NIDS hardening is usually very straightforward. NIDS generally don't support any ancillary services, so they are fairly easy to secure. The primary hardening task is to ensure that the detection interface is not reachable at L3 and that the management interface connects directly back to a trusted location within your management network. This way, the NIDS should be difficult to access from the location in which you are likely to see the most attacks.
The second main step includes the more traditional hardening functions for any system. Enable logging, set passwords, use SSH, disable unneeded services (if any), and configure NTP.
Configuration commands for the Cisco Intrusion Detection System (IDS; version 4.0 was tested for this book) are based on a simple menu system accessed by connecting to the console port on the device. After logging in (user: cisco, password: cisco), you are then prompted to change the password. Initial configuration is launched by typing setup. Here you can set the following:
After entering these initial values, the IDS sensor can be managed from the IDS management system either embedded on the sensor or at a central location, depending on the size of your deployment.
For more details on the initial configuration of a Cisco IDS sensor, see the guide for getting started at the following URL: http://www.cisco.com/univercd/cc/td/doc/product/iaabu/csids/csids9/15282_01.htm.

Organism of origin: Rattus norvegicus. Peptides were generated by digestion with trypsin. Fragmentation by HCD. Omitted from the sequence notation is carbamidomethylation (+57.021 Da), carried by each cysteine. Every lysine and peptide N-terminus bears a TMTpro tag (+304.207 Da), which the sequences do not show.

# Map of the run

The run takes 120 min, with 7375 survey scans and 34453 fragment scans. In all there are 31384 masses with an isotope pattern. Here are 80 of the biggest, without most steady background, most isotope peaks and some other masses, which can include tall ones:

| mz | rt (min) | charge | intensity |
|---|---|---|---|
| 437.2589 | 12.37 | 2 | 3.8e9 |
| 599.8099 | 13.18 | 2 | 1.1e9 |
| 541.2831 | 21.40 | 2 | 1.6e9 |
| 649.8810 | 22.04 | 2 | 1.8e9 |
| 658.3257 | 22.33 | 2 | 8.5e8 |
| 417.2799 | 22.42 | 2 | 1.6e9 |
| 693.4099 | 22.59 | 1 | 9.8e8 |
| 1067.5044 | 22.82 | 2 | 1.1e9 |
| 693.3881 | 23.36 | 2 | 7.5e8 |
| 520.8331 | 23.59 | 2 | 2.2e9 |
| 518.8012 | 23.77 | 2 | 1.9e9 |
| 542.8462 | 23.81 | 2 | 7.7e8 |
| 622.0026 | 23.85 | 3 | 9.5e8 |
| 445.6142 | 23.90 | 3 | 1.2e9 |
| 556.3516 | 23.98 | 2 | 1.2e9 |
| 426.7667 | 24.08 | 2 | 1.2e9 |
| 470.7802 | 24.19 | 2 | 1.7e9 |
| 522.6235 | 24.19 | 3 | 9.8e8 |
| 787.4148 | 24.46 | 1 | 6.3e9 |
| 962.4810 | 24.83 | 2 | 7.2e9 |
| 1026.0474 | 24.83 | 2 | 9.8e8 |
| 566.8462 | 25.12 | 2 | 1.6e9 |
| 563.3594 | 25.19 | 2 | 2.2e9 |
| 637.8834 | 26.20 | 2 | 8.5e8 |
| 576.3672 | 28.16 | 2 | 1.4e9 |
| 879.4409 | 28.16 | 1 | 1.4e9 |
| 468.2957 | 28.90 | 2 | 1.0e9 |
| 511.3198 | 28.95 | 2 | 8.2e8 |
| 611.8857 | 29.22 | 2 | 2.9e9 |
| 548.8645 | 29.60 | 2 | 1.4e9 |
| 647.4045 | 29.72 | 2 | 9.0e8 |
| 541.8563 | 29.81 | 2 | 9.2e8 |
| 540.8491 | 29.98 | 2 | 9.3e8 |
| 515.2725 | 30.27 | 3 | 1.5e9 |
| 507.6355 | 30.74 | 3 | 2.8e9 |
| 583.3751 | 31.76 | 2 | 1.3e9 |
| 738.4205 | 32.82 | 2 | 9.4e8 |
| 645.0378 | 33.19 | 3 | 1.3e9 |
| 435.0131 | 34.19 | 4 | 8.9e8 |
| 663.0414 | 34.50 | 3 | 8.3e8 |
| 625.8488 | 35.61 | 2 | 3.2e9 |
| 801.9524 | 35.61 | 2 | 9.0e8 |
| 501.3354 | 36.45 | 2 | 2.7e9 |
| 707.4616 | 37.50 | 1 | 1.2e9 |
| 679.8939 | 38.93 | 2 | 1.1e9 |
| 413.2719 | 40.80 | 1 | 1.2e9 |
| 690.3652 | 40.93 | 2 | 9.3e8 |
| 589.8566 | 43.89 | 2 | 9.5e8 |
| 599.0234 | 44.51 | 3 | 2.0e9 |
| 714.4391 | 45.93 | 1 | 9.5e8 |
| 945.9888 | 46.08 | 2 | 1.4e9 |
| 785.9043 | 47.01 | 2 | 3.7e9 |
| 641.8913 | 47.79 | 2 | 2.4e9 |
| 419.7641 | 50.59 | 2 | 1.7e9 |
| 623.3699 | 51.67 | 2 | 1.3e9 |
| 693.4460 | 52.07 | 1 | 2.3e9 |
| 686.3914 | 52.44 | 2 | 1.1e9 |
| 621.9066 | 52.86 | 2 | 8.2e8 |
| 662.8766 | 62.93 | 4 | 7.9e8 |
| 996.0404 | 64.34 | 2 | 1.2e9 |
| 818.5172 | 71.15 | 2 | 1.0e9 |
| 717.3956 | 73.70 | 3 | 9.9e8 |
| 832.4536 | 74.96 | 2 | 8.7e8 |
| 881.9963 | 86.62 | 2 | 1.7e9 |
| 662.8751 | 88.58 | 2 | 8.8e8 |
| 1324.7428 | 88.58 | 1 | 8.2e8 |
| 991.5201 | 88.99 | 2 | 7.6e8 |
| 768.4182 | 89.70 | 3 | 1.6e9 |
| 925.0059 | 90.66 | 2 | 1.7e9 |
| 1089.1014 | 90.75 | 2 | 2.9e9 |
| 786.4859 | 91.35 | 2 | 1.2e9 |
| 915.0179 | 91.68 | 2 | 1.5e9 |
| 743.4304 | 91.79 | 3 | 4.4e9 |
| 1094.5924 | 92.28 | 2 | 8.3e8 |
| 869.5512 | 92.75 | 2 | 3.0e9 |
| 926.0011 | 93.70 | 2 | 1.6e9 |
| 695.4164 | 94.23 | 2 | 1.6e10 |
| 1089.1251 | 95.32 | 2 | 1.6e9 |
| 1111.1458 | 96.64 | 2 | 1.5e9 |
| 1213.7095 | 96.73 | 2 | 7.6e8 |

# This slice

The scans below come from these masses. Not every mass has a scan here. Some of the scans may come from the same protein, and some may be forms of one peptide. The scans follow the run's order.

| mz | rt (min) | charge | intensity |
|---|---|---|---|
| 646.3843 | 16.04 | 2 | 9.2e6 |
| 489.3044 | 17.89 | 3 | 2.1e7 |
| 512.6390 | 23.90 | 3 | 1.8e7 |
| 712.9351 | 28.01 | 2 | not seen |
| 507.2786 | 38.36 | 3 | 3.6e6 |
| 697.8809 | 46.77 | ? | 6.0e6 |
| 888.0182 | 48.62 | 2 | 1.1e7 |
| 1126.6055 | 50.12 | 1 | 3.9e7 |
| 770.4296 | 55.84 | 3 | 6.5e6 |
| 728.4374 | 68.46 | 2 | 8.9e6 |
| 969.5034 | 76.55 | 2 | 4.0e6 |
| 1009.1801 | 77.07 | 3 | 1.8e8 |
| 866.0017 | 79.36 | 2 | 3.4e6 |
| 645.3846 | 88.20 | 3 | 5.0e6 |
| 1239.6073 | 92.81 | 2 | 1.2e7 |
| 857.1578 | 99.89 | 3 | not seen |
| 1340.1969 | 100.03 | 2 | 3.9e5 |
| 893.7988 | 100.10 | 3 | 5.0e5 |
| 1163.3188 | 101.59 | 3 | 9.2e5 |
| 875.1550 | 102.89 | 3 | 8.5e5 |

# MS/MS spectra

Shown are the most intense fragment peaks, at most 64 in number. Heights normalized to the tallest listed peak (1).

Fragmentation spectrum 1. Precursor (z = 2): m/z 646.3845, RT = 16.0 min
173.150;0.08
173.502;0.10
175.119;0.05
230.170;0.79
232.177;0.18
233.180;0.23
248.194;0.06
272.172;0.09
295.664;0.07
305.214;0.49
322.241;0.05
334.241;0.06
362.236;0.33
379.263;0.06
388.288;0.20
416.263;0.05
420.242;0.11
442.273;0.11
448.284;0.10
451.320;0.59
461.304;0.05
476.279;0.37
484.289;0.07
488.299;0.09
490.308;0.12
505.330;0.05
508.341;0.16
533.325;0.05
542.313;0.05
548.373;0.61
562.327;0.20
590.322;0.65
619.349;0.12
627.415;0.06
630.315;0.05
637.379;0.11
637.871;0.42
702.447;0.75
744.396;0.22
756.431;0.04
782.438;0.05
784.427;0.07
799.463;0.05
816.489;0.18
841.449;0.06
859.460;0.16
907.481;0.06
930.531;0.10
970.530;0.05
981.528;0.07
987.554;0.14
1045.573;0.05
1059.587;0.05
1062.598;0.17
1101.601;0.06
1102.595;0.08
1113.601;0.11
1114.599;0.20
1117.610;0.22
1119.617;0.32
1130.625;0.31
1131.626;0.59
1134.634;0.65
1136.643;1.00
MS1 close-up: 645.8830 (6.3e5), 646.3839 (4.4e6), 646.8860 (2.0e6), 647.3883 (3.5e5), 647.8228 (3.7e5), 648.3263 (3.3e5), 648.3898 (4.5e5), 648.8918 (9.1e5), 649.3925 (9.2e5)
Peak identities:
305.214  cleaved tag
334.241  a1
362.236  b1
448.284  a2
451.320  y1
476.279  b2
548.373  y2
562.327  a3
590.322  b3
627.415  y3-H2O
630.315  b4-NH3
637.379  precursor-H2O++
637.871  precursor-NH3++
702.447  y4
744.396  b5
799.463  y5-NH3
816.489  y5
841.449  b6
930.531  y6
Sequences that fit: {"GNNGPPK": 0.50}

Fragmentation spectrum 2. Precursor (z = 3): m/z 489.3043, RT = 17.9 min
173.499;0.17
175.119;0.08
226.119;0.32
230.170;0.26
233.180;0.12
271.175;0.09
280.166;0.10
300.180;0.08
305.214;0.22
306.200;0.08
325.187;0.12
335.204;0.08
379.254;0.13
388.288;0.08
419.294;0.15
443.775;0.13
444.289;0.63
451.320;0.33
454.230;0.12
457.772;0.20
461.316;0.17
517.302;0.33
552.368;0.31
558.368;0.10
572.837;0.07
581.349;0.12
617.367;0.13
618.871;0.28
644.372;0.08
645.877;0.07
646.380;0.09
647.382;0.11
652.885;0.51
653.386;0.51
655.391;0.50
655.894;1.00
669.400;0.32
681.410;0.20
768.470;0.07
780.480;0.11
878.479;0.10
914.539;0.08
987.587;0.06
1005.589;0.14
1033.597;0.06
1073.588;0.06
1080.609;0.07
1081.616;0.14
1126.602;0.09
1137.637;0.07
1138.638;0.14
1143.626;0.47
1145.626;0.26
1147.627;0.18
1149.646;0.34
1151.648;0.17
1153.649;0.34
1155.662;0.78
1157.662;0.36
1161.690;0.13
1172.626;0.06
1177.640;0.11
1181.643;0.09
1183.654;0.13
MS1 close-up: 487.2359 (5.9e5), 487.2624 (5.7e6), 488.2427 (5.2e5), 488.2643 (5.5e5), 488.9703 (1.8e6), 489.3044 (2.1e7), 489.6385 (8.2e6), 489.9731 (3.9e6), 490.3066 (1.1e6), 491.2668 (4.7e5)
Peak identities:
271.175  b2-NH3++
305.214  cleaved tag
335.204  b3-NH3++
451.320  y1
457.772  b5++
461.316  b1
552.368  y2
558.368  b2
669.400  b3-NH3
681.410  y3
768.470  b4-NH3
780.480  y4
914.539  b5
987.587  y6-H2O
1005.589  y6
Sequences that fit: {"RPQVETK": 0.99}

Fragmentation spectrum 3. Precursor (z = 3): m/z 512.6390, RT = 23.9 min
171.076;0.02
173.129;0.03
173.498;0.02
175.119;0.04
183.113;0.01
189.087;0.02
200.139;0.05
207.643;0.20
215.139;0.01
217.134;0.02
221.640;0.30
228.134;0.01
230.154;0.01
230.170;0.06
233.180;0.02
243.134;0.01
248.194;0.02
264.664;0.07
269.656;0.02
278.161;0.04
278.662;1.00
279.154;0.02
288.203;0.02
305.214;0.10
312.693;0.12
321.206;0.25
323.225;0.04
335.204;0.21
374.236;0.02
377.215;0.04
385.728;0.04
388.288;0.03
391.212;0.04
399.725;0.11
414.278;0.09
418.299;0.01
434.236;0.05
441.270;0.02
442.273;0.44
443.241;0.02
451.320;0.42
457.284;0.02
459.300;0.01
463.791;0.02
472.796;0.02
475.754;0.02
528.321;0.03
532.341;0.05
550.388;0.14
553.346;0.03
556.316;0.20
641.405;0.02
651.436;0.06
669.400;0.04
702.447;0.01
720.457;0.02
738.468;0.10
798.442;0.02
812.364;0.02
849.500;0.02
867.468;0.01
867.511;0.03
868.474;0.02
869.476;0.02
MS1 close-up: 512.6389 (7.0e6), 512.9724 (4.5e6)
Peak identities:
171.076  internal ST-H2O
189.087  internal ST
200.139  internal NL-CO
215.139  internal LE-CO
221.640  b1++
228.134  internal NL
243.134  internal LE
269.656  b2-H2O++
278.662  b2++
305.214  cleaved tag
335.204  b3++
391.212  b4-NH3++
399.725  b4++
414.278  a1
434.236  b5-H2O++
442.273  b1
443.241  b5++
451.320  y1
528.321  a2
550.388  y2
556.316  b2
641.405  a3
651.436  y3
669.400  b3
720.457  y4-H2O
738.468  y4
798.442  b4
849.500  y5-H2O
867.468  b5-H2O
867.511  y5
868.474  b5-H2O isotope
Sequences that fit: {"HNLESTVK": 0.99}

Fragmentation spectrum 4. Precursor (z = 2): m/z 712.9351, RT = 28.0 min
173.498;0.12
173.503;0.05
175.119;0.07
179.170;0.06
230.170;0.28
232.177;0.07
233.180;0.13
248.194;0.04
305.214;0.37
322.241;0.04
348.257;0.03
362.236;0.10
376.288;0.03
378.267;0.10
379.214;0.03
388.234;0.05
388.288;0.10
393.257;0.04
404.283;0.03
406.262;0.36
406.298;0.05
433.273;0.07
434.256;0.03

Part I. Network Security Foundations
Network Security Axioms
Security Policy and Operations Life Cycle
Secure Networking Threats
Network Security Technologies
Part II. Designing Secure Networks
General Design Considerations
Network Security Platform Options and Best Deployment Practices
Common Application Design Considerations
Identity Design Considerations
IPsec VPN Design Considerations
Supporting-Technology Design Considerations
Designing Your Security System
Part III. Secure Network Designs
Edge Security Design
Campus Security Design
Teleworker Security Design
Part IV. Network Management, Case Studies, and Conclusions
Secure Network Management and Network Security Management
Appendix A. Glossary of Terms
Appendix B. Answers to Applied Knowledge Questions
Appendix C. Sample Security Policies
INFOSEC Acceptable Use Policy
Guidelines on Antivirus Process